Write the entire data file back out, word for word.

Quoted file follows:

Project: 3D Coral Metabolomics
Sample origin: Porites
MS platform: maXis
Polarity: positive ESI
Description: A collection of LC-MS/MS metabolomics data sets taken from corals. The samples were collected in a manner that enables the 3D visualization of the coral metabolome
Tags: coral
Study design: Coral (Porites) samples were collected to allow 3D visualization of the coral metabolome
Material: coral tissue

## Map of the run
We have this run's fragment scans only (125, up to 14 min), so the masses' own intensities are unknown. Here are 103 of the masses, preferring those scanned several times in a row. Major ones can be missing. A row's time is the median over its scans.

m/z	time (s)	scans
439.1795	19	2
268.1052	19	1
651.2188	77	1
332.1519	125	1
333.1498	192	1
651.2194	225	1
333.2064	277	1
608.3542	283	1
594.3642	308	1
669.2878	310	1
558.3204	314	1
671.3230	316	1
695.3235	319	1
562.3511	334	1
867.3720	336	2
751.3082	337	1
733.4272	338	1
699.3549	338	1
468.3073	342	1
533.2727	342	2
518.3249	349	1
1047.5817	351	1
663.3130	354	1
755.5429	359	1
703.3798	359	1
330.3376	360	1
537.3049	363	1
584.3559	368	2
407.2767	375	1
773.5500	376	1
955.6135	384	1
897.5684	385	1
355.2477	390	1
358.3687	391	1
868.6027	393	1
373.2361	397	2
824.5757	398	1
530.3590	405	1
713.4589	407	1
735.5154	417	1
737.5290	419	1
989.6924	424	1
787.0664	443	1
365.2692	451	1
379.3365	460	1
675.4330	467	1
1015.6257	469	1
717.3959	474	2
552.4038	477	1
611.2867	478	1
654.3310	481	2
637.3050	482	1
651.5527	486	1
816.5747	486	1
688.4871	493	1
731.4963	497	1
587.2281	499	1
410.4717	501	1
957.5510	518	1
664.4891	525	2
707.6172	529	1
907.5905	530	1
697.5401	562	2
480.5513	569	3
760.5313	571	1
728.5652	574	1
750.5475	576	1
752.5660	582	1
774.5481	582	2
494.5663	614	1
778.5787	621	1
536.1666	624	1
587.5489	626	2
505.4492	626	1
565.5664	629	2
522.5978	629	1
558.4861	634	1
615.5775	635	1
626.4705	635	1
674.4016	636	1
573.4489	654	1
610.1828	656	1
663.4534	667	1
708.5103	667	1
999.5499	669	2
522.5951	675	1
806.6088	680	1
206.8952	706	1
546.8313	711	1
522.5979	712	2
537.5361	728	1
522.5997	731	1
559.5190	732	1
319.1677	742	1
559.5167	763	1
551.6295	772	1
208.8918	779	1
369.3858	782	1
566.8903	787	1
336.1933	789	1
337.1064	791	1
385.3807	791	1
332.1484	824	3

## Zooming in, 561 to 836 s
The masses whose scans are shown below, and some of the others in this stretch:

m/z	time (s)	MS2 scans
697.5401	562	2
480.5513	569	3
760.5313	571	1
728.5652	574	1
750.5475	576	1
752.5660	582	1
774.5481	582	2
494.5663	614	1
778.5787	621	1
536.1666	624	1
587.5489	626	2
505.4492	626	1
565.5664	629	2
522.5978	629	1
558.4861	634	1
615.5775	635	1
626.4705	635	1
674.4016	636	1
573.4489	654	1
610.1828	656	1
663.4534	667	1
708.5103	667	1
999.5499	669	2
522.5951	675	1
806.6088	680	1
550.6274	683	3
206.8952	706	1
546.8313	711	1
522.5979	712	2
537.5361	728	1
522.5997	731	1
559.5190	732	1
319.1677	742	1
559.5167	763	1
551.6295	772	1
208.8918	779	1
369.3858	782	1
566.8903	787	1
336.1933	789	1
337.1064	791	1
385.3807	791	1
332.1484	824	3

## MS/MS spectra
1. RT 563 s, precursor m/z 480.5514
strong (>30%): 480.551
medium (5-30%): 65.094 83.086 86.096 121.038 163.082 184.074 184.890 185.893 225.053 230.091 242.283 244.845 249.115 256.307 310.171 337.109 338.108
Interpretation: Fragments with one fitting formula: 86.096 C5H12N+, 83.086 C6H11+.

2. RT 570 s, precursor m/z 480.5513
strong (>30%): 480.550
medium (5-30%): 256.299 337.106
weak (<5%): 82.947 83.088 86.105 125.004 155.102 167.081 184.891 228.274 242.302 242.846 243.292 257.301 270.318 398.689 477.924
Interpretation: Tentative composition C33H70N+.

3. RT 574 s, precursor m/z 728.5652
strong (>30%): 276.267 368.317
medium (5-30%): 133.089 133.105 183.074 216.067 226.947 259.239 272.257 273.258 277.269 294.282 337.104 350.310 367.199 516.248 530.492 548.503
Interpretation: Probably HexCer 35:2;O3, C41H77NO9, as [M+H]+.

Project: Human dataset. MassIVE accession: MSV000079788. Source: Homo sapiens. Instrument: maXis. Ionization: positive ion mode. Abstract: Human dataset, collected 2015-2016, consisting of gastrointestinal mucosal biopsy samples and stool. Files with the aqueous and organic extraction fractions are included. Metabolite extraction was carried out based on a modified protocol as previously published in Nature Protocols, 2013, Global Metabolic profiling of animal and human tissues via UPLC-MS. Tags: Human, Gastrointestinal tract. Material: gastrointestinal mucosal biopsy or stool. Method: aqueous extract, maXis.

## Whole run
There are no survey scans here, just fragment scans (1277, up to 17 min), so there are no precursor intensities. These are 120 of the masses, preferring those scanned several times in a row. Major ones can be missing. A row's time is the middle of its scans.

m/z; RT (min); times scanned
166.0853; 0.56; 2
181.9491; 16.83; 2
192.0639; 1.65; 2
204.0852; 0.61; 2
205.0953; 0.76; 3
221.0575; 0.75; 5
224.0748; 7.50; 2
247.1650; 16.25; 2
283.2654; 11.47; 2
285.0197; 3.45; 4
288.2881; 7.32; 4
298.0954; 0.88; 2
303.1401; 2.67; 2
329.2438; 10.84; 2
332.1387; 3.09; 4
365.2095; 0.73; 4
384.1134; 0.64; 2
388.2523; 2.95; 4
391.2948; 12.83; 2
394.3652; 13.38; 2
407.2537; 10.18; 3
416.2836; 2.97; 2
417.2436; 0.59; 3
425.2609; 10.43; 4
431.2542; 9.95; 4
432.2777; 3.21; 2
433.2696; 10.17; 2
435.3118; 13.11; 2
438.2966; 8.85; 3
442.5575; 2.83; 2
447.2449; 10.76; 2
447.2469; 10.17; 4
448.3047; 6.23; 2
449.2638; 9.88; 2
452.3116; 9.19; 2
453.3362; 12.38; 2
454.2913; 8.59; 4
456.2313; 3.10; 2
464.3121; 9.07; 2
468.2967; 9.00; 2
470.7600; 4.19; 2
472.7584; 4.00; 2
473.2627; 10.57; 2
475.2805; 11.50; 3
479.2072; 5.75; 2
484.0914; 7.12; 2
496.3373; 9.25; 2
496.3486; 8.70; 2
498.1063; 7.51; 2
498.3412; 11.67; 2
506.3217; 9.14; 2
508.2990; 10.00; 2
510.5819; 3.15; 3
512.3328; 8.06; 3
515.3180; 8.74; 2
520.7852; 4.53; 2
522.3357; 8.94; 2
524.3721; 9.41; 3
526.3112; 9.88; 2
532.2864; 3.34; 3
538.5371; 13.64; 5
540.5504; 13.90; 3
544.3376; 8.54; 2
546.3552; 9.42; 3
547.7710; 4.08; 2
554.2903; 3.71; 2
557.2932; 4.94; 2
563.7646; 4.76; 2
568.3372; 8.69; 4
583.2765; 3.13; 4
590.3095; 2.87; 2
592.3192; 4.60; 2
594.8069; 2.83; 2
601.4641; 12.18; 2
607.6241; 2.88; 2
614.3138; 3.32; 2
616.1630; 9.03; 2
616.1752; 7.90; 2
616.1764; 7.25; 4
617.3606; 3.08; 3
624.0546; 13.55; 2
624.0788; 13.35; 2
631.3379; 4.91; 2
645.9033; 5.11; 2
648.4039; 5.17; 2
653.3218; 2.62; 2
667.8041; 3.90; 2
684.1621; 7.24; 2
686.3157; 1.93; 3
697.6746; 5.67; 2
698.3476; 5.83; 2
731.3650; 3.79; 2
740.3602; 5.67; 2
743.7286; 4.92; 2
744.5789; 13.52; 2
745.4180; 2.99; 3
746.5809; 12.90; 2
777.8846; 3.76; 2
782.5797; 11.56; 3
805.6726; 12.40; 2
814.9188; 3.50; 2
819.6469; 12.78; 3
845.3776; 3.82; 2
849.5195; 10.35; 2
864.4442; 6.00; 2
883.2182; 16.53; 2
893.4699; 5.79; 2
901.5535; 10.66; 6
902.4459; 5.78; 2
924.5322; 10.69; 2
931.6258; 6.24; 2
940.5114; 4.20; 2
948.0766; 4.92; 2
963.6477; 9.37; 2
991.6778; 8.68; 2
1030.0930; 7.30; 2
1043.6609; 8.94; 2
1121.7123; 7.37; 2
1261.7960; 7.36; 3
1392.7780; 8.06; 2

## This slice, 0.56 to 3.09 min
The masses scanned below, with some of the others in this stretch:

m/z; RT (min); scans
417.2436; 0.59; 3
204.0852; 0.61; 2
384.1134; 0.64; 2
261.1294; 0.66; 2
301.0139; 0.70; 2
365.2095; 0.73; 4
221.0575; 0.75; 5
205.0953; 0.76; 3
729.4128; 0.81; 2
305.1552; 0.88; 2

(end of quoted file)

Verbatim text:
Project: 3D Coral Metabolomics
Sample origin: Porites
MS platform: maXis
Polarity: positive ESI
Description: A collection of LC-MS/MS metabolomics data sets taken from corals. The samples were collected in a manner that enables the 3D visualization of the coral metabolome
Tags: coral
Study design: Coral (Porites) samples were collected to allow 3D visualization of the coral metabolome
Material: coral tissue

## Map of the run
We have this run's fragment scans only (125, up to 14 min), so the masses' own intensities are unknown. Here are 103 of the masses, preferring those scanned several times in a row. Major ones can be missing. A row's time is the median over its scans.

m/z	time (s)	scans
439.1795	19	2
268.1052	19	1
651.2188	77	1
332.1519	125	1
333.1498	192	1
651.2194	225	1
333.2064	277	1
608.3542	283	1
594.3642	308	1
669.2878	310	1
558.3204	314	1
671.3230	316	1
695.3235	319	1
562.3511	334	1
867.3720	336	2
751.3082	337	1
733.4272	338	1
699.3549	338	1
468.3073	342	1
533.2727	342	2
518.3249	349	1
1047.5817	351	1
663.3130	354	1
755.5429	359	1
703.3798	359	1
330.3376	360	1
537.3049	363	1
584.3559	368	2
407.2767	375	1
773.5500	376	1
955.6135	384	1
897.5684	385	1
355.2477	390	1
358.3687	391	1
868.6027	393	1
373.2361	397	2
824.5757	398	1
530.3590	405	1
713.4589	407	1
735.5154	417	1
737.5290	419	1
989.6924	424	1
787.0664	443	1
365.2692	451	1
379.3365	460	1
675.4330	467	1
1015.6257	469	1
717.3959	474	2
552.4038	477	1
611.2867	478	1
654.3310	481	2
637.3050	482	1
651.5527	486	1
816.5747	486	1
688.4871	493	1
731.4963	497	1
587.2281	499	1
410.4717	501	1
957.5510	518	1
664.4891	525	2
707.6172	529	1
907.5905	530	1
697.5401	562	2
480.5513	569	3
760.5313	571	1
728.5652	574	1
750.5475	576	1
752.5660	582	1
774.5481	582	2
494.5663	614	1
778.5787	621	1
536.1666	624	1
587.5489	626	2
505.4492	626	1
565.5664	629	2
522.5978	629	1
558.4861	634	1
615.5775	635	1
626.4705	635	1
674.4016	636	1
573.4489	654	1
610.1828	656	1
663.4534	667	1
708.5103	667	1
999.5499	669	2
522.5951	675	1
806.6088	680	1
206.8952	706	1
546.8313	711	1
522.5979	712	2
537.5361	728	1
522.5997	731	1
559.5190	732	1
319.1677	742	1
559.5167	763	1
551.6295	772	1
208.8918	779	1
369.3858	782	1
566.8903	787	1
336.1933	789	1
337.1064	791	1
385.3807	791	1
332.1484	824	3

## Zooming in, 561 to 836 s
The masses whose scans are shown below, and some of the others in this stretch:

m/z	time (s)	MS2 scans
697.5401	562	2
480.5513	569	3
760.5313	571	1
728.5652	574	1
750.5475	576	1
752.5660	582	1
774.5481	582	2
494.5663	614	1
778.5787	621	1
536.1666	624	1
587.5489	626	2
505.4492	626	1
565.5664	629	2
522.5978	629	1
558.4861	634	1
615.5775	635	1
626.4705	635	1
674.4016	636	1
573.4489	654	1
610.1828	656	1
663.4534	667	1
708.5103	667	1
999.5499	669	2
522.5951	675	1
806.6088	680	1
550.6274	683	3
206.8952	706	1
546.8313	711	1
522.5979	712	2
537.5361	728	1
522.5997	731	1
559.5190	732	1
319.1677	742	1
559.5167	763	1
551.6295	772	1
208.8918	779	1
369.3858	782	1
566.8903	787	1
336.1933	789	1
337.1064	791	1
385.3807	791	1
332.1484	824	3

## MS/MS spectra
1. RT 563 s, precursor m/z 480.5514
strong (>30%): 480.551
medium (5-30%): 65.094 83.086 86.096 121.038 163.082 184.074 184.890 185.893 225.053 230.091 242.283 244.845 249.115 256.307 310.171 337.109 338.108
Interpretation: Fragments with one fitting formula: 86.096 C5H12N+, 83.086 C6H11+.

2. RT 570 s, precursor m/z 480.5513
strong (>30%): 480.550
medium (5-30%): 256.299 337.106
weak (<5%): 82.947 83.088 86.105 125.004 155.102 167.081 184.891 228.274 242.302 242.846 243.292 257.301 270.318 398.689 477.924
Interpretation: Tentative composition C33H70N+.

3. RT 574 s, precursor m/z 728.5652
strong (>30%): 276.267 368.317
medium (5-30%): 133.089 133.105 183.074 216.067 226.947 259.239 272.257 273.258 277.269 294.282 337.104 350.310 367.199 516.248 530.492 548.503
Interpretation: Probably HexCer 35:2;O3, C41H77NO9, as [M+H]+.

Project: Human dataset. MassIVE accession: MSV000079788. Source: Homo sapiens. Instrument: maXis. Ionization: positive ion mode. Abstract: Human dataset, collected 2015-2016, consisting of gastrointestinal mucosal biopsy samples and stool. Files with the aqueous and organic extraction fractions are included. Metabolite extraction was carried out based on a modified protocol as previously published in Nature Protocols, 2013, Global Metabolic profiling of animal and human tissues via UPLC-MS. Tags: Human, Gastrointestinal tract. Material: gastrointestinal mucosal biopsy or stool. Method: aqueous extract, maXis.

## Whole run
There are no survey scans here, just fragment scans (1277, up to 17 min), so there are no precursor intensities. These are 120 of the masses, preferring those scanned several times in a row. Major ones can be missing. A row's time is the middle of its scans.

m/z; RT (min); times scanned
166.0853; 0.56; 2
181.9491; 16.83; 2
192.0639; 1.65; 2
204.0852; 0.61; 2
205.0953; 0.76; 3
221.0575; 0.75; 5
224.0748; 7.50; 2
247.1650; 16.25; 2
283.2654; 11.47; 2
285.0197; 3.45; 4
288.2881; 7.32; 4
298.0954; 0.88; 2
303.1401; 2.67; 2
329.2438; 10.84; 2
332.1387; 3.09; 4
365.2095; 0.73; 4
384.1134; 0.64; 2
388.2523; 2.95; 4
391.2948; 12.83; 2
394.3652; 13.38; 2
407.2537; 10.18; 3
416.2836; 2.97; 2
417.2436; 0.59; 3
425.2609; 10.43; 4
431.2542; 9.95; 4
432.2777; 3.21; 2
433.2696; 10.17; 2
435.3118; 13.11; 2
438.2966; 8.85; 3
442.5575; 2.83; 2
447.2449; 10.76; 2
447.2469; 10.17; 4
448.3047; 6.23; 2
449.2638; 9.88; 2
452.3116; 9.19; 2
453.3362; 12.38; 2
454.2913; 8.59; 4
456.2313; 3.10; 2
464.3121; 9.07; 2
468.2967; 9.00; 2
470.7600; 4.19; 2
472.7584; 4.00; 2
473.2627; 10.57; 2
475.2805; 11.50; 3
479.2072; 5.75; 2
484.0914; 7.12; 2
496.3373; 9.25; 2
496.3486; 8.70; 2
498.1063; 7.51; 2
498.3412; 11.67; 2
506.3217; 9.14; 2
508.2990; 10.00; 2
510.5819; 3.15; 3
512.3328; 8.06; 3
515.3180; 8.74; 2
520.7852; 4.53; 2
522.3357; 8.94; 2
524.3721; 9.41; 3
526.3112; 9.88; 2
532.2864; 3.34; 3
538.5371; 13.64; 5
540.5504; 13.90; 3
544.3376; 8.54; 2
546.3552; 9.42; 3
547.7710; 4.08; 2
554.2903; 3.71; 2
557.2932; 4.94; 2
563.7646; 4.76; 2
568.3372; 8.69; 4
583.2765; 3.13; 4
590.3095; 2.87; 2
592.3192; 4.60; 2
594.8069; 2.83; 2
601.4641; 12.18; 2
607.6241; 2.88; 2
614.3138; 3.32; 2
616.1630; 9.03; 2
616.1752; 7.90; 2
616.1764; 7.25; 4
617.3606; 3.08; 3
624.0546; 13.55; 2
624.0788; 13.35; 2
631.3379; 4.91; 2
645.9033; 5.11; 2
648.4039; 5.17; 2
653.3218; 2.62; 2
667.8041; 3.90; 2
684.1621; 7.24; 2
686.3157; 1.93; 3
697.6746; 5.67; 2
698.3476; 5.83; 2
731.3650; 3.79; 2
740.3602; 5.67; 2
743.7286; 4.92; 2
744.5789; 13.52; 2
745.4180; 2.99; 3
746.5809; 12.90; 2
777.8846; 3.76; 2
782.5797; 11.56; 3
805.6726; 12.40; 2
814.9188; 3.50; 2
819.6469; 12.78; 3
845.3776; 3.82; 2
849.5195; 10.35; 2
864.4442; 6.00; 2
883.2182; 16.53; 2
893.4699; 5.79; 2
901.5535; 10.66; 6
902.4459; 5.78; 2
924.5322; 10.69; 2
931.6258; 6.24; 2
940.5114; 4.20; 2
948.0766; 4.92; 2
963.6477; 9.37; 2
991.6778; 8.68; 2
1030.0930; 7.30; 2
1043.6609; 8.94; 2
1121.7123; 7.37; 2
1261.7960; 7.36; 3
1392.7780; 8.06; 2

## This slice, 0.56 to 3.09 min
The masses scanned below, with some of the others in this stretch:

m/z; RT (min); scans
417.2436; 0.59; 3
204.0852; 0.61; 2
384.1134; 0.64; 2
261.1294; 0.66; 2
301.0139; 0.70; 2
365.2095; 0.73; 4
221.0575; 0.75; 5
205.0953; 0.76; 3
729.4128; 0.81; 2
305.1552; 0.88; 2